When testing the new portal, combined with the new network connectivity tool, using options to submit reports, I found that although data became available in the portal it was not used within the insights. In the above history graph, for example, some – but not all – locations I submitted reports from were shown.
The most challenging issues – such as DNS misconfiguration, which were obvious on the resulting connectivity tool report didn’t result in any insights or warnings being shown unless an administrator drilled-down to find the report and understood the cause of the issue.
In the example below, a client in Australia was configured with a DNS server in the UK. The report was available by drilling down into the Location tab, but unless an administrator found this specific report, they would be unaware of the issue. Even if they found the issue, the insights capability exposed on the report itself provided no recommendations.
However, it’s important to remember that the ability to see the user-submitted report centrally within the Microsoft 365 portal is a positive development – it certainly means that if a user claims to be experiencing an issue, you can react to it by asking them to sign-in and perform a test, then drill down into the point-in-time detail.
From a wider view, both the telemetry data and the network connectivity tool lack important insights that provide visibility into the user experience. Rather than perform regular synthetic transactions at key locations, the aggregated data from multiple clients reports on some key metrics that could be used to guess at responsiveness, but wouldn’t realistically provide any evidence as to whether things are truly good or bad for users.
For example, if several users reported that they were unable to post a message in Microsoft Teams, upload a file, or believed emails were not being delivered – this tool would not be able to assist. It doesn’t give real-time statistics that you could use on a live dashboard to provide certainty that the user-experience with Microsoft 365 remained operational.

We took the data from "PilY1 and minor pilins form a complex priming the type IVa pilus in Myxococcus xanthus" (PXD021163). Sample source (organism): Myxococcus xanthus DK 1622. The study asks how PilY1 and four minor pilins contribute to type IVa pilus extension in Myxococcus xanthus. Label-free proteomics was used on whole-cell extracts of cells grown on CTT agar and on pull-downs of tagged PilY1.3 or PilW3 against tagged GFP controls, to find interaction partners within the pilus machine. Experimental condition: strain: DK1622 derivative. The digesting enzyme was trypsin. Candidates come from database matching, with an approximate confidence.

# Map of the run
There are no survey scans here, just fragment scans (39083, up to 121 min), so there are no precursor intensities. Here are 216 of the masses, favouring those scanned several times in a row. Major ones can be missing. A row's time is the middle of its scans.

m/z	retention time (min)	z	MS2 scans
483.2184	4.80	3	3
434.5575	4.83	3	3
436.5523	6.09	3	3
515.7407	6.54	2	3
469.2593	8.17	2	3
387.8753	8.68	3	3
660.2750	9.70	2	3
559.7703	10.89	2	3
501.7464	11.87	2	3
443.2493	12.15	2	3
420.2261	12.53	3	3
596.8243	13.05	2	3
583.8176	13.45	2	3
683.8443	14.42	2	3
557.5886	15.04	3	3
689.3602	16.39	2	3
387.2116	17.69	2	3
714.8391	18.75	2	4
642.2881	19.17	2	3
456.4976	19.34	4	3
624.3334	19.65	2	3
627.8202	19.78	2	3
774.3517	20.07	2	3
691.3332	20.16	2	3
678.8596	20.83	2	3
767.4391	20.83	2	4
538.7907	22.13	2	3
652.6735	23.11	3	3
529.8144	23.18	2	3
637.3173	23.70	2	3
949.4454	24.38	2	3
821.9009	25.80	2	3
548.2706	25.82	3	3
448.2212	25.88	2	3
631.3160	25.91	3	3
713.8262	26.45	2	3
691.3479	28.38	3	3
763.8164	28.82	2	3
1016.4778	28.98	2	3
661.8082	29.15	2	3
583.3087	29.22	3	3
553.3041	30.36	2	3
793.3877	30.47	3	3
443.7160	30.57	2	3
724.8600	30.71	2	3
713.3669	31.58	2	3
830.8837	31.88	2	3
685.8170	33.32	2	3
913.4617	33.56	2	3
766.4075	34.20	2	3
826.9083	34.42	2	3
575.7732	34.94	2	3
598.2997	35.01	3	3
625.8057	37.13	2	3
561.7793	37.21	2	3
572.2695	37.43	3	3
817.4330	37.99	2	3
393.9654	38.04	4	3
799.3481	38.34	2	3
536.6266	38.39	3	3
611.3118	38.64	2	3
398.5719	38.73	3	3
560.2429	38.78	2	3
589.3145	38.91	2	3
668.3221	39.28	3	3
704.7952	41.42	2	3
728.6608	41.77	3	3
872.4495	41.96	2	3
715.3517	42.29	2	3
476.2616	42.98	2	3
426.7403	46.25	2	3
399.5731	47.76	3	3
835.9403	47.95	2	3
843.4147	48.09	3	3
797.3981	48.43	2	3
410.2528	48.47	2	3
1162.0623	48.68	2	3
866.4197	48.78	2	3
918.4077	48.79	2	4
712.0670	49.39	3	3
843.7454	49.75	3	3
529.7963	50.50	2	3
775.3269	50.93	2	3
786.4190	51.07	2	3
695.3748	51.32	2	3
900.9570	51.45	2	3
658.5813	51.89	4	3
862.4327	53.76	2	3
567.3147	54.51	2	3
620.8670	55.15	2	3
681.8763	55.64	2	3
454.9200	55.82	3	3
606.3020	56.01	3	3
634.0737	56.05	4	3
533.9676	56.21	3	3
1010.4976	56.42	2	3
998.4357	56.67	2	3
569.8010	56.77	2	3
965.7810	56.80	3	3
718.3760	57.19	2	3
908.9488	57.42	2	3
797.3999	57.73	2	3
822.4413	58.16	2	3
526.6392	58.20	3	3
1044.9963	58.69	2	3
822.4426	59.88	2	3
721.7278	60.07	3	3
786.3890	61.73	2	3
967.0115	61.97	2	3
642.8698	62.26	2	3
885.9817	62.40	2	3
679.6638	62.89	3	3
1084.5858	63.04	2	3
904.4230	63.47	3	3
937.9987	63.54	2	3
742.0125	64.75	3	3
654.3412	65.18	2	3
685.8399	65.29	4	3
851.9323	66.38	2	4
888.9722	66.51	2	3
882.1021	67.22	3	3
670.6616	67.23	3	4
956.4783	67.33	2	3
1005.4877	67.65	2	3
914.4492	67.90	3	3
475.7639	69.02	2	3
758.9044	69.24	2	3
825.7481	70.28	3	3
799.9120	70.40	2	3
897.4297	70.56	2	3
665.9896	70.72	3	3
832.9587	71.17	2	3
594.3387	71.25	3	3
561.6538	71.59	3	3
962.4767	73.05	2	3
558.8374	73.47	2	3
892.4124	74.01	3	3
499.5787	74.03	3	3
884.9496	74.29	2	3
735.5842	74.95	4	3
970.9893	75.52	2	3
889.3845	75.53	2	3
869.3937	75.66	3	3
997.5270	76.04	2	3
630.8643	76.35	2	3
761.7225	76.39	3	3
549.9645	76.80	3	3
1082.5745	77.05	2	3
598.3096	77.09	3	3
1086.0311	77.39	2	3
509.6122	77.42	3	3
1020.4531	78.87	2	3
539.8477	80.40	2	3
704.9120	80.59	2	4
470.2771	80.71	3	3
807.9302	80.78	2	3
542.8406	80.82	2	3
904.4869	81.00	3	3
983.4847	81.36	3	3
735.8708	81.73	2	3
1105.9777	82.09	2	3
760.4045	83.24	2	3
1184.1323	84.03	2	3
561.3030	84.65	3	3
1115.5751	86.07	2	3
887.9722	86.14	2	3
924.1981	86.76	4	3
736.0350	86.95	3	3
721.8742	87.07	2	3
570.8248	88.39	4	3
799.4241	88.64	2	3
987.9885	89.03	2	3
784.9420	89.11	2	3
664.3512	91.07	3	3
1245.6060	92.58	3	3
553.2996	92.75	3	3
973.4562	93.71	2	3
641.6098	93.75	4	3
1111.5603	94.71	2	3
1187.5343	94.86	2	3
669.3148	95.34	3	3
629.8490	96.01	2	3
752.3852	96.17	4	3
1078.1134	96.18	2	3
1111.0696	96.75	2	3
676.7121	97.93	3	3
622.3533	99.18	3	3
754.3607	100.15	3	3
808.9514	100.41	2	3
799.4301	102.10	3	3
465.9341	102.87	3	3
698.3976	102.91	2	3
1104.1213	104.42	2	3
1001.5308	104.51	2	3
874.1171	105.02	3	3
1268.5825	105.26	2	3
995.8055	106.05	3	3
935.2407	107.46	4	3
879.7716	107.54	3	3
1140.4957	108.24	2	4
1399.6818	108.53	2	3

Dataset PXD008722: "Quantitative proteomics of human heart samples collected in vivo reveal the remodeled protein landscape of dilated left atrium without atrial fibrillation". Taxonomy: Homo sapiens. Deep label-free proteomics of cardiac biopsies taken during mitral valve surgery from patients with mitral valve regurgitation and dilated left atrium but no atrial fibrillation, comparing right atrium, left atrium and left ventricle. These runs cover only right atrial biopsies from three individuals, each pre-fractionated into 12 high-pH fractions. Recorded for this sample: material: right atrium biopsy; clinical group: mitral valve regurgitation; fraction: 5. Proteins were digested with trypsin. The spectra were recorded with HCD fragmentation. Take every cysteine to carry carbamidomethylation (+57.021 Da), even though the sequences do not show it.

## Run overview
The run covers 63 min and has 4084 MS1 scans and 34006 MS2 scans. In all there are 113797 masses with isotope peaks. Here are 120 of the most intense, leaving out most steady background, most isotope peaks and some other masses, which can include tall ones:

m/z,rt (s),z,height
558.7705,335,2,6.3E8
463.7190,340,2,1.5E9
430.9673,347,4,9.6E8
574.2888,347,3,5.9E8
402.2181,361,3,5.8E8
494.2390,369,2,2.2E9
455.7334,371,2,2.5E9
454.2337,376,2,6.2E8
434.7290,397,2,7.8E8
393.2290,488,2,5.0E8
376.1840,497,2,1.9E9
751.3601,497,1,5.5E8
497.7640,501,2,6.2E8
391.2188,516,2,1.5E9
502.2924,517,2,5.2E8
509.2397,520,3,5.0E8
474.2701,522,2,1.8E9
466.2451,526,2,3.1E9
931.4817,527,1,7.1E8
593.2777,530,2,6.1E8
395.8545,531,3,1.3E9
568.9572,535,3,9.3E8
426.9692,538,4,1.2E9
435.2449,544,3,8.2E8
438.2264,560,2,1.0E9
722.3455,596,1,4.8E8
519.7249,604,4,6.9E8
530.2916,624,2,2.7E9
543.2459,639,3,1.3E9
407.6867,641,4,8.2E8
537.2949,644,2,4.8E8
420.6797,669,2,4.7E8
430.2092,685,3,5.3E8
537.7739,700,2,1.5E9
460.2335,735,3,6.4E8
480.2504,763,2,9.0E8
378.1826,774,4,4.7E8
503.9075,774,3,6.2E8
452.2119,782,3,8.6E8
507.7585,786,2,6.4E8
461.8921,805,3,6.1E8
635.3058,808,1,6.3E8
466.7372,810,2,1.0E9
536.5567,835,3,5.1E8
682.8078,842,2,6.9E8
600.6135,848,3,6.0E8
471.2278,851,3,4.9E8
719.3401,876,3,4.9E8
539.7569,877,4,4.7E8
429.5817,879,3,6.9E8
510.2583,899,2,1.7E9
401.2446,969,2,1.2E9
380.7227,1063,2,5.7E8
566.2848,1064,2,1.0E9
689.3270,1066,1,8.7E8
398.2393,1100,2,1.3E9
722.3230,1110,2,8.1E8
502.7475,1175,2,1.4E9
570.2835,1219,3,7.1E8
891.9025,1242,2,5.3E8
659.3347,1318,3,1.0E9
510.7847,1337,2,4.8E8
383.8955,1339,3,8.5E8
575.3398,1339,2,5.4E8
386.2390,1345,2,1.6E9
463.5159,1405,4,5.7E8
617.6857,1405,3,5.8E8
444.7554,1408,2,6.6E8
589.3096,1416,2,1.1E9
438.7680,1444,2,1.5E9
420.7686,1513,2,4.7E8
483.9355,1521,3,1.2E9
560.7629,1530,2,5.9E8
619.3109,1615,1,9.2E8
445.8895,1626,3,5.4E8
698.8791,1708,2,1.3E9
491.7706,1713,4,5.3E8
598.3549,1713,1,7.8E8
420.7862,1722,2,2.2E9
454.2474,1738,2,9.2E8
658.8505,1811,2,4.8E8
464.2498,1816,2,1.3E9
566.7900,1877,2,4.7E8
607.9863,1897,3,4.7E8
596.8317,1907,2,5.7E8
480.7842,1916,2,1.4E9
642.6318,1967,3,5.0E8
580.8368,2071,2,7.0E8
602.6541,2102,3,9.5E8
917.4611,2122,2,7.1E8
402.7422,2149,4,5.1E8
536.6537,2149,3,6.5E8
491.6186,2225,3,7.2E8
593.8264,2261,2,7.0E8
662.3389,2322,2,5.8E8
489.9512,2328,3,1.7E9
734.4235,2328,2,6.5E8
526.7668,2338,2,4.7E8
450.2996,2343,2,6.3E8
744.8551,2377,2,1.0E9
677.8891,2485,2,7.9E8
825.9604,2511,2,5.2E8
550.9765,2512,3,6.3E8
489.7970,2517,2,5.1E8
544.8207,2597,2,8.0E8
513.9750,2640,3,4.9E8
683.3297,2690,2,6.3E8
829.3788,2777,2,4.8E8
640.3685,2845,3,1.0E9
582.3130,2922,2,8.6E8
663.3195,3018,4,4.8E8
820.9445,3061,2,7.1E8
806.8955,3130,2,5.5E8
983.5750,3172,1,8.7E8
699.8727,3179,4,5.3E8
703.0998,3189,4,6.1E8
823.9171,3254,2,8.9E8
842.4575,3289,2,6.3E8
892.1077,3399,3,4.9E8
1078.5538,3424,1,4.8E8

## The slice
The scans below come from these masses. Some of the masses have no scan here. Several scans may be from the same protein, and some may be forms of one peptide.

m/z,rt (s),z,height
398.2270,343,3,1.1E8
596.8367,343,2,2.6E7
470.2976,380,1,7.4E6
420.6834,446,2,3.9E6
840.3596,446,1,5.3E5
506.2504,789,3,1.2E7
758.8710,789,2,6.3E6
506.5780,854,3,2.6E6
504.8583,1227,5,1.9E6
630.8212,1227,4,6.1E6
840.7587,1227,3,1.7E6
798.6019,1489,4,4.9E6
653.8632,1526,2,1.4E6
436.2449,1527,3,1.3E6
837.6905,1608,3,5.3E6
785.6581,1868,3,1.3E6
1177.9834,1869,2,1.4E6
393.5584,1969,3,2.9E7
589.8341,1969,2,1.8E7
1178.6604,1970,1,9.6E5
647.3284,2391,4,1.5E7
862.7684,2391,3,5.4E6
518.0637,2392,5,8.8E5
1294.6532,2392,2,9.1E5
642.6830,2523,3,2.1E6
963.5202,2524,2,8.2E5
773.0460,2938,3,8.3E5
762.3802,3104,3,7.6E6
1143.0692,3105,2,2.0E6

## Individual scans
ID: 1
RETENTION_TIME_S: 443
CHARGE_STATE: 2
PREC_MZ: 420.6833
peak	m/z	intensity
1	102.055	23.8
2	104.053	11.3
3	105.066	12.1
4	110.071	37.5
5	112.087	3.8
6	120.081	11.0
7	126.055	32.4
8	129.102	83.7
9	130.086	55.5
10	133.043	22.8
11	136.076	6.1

Instead, it is better suited to help you discover and identify broad problems and then follow guidance to remediate those issues. If you are running Microsoft 365 for your business and have users in more than one office- and have not performed any basic network configuration prior to deploying Exchange, Teams, or SharePoint- then you should use this tool to highlight existing configuration problems that you can solve.
If you have already followed best-practice guidance for ensuring your clients have good connectivity to Microsoft 365, then you’ll gain less value from this tool. It will however give you an aggregate view of new issues that occur, or issues that happened several days ago and are now resolved.
If you need to be able to drill-down into the true user experience at a particular office in near real-time and gain in-depth statistics, then you will need to keep looking. If you need to check in-depth information about a user experiencing issues with Teams calls, then this tool will not help, nor will it provide insights into call quality. – Those instances require the use of a third-party tool or interrogate data within the Teams Admin Center.
To validate the user-experience by determining whether files can be:
- successfully uploaded to OneDrive or go further than latency for email performance
- include on-premises information for hybrid environments
- provide near real-time views into the information for services such as Exchange Online and SharePoint Online
The use of third-party products will still be necessary.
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Written By: Steve Goodman, Microsoft MVP